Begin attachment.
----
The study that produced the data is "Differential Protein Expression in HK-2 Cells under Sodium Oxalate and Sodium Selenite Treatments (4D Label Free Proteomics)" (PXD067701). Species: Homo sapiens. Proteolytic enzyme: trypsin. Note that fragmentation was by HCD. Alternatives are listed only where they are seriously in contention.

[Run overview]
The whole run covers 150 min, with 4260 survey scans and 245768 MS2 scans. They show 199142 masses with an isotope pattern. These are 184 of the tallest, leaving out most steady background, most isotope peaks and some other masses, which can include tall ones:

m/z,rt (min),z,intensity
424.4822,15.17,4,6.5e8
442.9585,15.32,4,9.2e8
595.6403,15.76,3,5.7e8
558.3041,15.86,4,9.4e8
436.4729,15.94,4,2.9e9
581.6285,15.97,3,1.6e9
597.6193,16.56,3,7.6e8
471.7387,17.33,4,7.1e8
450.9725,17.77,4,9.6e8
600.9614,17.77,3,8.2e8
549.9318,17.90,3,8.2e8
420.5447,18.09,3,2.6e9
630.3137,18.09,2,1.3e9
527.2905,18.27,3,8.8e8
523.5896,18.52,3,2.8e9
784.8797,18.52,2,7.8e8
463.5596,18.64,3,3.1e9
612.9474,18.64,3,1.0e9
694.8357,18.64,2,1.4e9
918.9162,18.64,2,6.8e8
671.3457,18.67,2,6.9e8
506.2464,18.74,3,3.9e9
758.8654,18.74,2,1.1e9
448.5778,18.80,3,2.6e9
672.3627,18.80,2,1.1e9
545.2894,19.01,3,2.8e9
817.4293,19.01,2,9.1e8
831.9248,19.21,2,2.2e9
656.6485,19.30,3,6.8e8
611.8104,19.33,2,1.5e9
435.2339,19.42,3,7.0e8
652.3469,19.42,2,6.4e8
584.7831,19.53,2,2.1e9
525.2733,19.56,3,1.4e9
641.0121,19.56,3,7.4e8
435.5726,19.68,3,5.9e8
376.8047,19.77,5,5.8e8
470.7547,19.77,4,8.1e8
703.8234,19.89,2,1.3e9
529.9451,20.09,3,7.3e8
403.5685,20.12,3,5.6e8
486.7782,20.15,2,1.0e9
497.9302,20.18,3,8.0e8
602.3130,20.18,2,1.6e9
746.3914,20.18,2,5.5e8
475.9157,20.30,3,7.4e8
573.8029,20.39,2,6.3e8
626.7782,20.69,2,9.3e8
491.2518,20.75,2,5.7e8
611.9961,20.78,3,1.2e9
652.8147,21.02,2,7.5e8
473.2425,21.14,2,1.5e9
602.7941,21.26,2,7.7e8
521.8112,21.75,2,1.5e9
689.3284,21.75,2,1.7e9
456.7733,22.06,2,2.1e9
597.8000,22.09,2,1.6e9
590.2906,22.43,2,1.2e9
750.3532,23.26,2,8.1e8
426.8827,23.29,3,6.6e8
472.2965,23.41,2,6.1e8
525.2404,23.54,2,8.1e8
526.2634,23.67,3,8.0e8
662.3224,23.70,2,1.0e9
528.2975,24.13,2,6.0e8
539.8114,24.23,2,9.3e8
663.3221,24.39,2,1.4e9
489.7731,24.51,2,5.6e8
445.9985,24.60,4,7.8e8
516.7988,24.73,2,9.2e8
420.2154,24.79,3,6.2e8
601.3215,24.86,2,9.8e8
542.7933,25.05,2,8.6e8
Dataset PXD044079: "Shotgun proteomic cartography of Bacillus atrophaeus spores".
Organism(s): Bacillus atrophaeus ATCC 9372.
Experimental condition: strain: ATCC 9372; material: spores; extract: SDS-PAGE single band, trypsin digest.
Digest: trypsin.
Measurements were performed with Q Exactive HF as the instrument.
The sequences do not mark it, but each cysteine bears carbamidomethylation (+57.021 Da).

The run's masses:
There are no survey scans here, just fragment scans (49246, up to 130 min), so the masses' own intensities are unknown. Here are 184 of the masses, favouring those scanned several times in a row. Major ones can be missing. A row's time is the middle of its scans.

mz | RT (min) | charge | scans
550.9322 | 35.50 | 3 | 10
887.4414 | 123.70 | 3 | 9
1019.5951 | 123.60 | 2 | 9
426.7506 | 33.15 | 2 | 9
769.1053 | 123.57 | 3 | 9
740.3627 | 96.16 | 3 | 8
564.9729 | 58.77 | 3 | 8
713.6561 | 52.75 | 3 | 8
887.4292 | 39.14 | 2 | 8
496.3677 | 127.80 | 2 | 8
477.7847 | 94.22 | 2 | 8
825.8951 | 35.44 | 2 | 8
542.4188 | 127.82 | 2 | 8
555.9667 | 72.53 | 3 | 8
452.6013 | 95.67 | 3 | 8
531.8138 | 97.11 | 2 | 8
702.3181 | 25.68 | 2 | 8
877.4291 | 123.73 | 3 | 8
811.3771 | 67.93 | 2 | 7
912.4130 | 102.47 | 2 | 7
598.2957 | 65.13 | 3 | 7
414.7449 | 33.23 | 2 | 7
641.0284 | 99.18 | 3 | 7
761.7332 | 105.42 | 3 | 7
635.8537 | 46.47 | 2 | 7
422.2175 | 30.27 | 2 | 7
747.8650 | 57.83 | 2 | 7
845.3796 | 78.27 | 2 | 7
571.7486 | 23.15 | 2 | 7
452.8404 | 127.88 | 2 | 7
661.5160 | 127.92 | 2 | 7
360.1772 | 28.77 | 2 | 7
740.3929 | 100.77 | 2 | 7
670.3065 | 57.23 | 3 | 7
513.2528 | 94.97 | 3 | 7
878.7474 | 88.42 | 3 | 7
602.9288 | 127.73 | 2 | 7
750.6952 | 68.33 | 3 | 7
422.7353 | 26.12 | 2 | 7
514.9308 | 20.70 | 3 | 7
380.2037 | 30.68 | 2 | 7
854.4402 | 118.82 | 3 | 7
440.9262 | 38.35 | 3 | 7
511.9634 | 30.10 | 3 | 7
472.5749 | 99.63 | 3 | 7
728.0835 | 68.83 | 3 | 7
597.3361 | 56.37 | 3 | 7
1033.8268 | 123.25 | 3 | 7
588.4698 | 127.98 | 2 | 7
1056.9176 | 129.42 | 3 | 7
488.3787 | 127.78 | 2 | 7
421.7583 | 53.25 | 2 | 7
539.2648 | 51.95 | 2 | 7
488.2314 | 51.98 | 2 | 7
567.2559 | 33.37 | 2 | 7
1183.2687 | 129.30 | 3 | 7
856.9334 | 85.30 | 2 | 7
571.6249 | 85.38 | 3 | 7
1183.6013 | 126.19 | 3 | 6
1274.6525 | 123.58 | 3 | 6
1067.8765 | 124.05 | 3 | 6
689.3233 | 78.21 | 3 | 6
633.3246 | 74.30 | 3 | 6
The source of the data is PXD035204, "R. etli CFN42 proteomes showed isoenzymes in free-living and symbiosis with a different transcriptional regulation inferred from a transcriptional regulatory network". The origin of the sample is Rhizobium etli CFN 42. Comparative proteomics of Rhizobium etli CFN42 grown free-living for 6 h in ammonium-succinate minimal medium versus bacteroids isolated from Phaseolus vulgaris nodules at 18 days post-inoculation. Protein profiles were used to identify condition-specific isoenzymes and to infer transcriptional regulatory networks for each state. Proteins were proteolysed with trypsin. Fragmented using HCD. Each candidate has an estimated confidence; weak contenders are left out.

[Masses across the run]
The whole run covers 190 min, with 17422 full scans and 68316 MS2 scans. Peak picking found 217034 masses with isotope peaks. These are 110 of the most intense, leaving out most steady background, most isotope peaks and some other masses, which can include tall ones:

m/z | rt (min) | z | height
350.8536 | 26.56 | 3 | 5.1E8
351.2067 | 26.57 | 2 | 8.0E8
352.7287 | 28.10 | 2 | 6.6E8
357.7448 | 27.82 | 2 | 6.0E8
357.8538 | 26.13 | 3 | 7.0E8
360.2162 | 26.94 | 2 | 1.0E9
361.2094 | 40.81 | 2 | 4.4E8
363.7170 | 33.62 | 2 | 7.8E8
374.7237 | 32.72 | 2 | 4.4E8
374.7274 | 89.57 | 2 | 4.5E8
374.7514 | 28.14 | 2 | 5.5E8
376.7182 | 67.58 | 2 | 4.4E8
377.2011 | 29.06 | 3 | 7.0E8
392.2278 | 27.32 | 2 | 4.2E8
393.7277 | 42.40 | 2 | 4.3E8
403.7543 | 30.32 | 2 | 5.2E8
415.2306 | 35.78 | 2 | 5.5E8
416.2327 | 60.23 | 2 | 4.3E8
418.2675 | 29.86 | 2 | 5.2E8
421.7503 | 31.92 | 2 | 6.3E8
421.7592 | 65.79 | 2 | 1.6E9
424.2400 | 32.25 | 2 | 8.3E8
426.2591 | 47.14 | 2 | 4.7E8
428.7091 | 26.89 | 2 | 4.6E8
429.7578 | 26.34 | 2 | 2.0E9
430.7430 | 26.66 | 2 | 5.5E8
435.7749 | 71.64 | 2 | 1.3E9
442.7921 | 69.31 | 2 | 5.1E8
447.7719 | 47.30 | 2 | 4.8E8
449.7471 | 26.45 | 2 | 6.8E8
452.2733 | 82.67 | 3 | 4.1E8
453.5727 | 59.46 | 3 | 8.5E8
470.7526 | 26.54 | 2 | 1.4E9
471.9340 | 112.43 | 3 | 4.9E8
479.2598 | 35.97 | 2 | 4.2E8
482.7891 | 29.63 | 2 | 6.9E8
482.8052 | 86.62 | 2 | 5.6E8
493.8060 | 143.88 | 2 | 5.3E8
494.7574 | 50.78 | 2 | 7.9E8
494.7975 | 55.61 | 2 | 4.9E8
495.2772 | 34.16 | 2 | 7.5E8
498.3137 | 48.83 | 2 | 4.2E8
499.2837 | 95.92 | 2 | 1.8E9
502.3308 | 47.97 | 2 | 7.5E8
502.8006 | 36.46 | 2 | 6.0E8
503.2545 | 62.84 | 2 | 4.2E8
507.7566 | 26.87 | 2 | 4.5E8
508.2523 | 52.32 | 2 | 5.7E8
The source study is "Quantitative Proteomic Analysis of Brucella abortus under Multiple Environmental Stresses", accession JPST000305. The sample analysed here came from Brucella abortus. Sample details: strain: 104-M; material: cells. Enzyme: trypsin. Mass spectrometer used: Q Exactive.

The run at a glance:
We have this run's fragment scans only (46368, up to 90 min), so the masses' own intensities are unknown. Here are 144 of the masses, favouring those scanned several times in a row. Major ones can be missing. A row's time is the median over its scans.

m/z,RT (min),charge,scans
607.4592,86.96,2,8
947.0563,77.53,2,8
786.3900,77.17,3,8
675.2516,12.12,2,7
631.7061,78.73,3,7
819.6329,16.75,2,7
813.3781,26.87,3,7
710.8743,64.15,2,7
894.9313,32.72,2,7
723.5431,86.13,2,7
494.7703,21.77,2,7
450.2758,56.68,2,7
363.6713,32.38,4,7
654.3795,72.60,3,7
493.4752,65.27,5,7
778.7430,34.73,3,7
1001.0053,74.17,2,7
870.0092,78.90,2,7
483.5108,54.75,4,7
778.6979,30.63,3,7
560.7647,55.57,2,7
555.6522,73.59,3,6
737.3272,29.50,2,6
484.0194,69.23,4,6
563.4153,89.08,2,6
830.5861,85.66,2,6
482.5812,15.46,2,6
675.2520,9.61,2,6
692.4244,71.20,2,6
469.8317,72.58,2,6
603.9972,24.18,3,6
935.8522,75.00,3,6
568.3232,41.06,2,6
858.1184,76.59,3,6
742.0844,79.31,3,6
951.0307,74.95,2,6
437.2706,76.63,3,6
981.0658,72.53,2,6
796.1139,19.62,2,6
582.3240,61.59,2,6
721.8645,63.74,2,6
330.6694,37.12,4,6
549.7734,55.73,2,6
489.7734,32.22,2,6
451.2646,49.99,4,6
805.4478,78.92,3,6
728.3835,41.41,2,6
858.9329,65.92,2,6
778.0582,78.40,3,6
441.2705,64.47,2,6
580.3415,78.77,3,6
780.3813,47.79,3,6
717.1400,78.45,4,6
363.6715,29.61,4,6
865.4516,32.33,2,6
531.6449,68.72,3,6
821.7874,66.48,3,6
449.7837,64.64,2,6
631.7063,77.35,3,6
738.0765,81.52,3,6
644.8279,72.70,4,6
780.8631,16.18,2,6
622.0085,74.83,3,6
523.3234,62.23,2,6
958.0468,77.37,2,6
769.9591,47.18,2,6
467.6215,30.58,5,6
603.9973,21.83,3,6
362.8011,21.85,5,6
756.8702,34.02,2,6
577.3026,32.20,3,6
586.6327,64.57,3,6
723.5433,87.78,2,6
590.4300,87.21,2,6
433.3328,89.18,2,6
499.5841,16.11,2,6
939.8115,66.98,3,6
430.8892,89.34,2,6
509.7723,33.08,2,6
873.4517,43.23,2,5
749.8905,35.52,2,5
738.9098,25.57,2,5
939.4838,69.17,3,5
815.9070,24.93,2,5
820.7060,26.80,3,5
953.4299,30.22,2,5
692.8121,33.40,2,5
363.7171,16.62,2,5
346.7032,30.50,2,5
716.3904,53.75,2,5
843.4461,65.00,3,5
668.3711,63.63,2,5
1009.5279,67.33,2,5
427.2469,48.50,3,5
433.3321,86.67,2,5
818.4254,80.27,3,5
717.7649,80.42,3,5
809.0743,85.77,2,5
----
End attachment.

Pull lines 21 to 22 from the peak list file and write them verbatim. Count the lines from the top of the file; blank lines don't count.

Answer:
463.5596,18.64,3,3.1e9
612.9474,18.64,3,1.0e9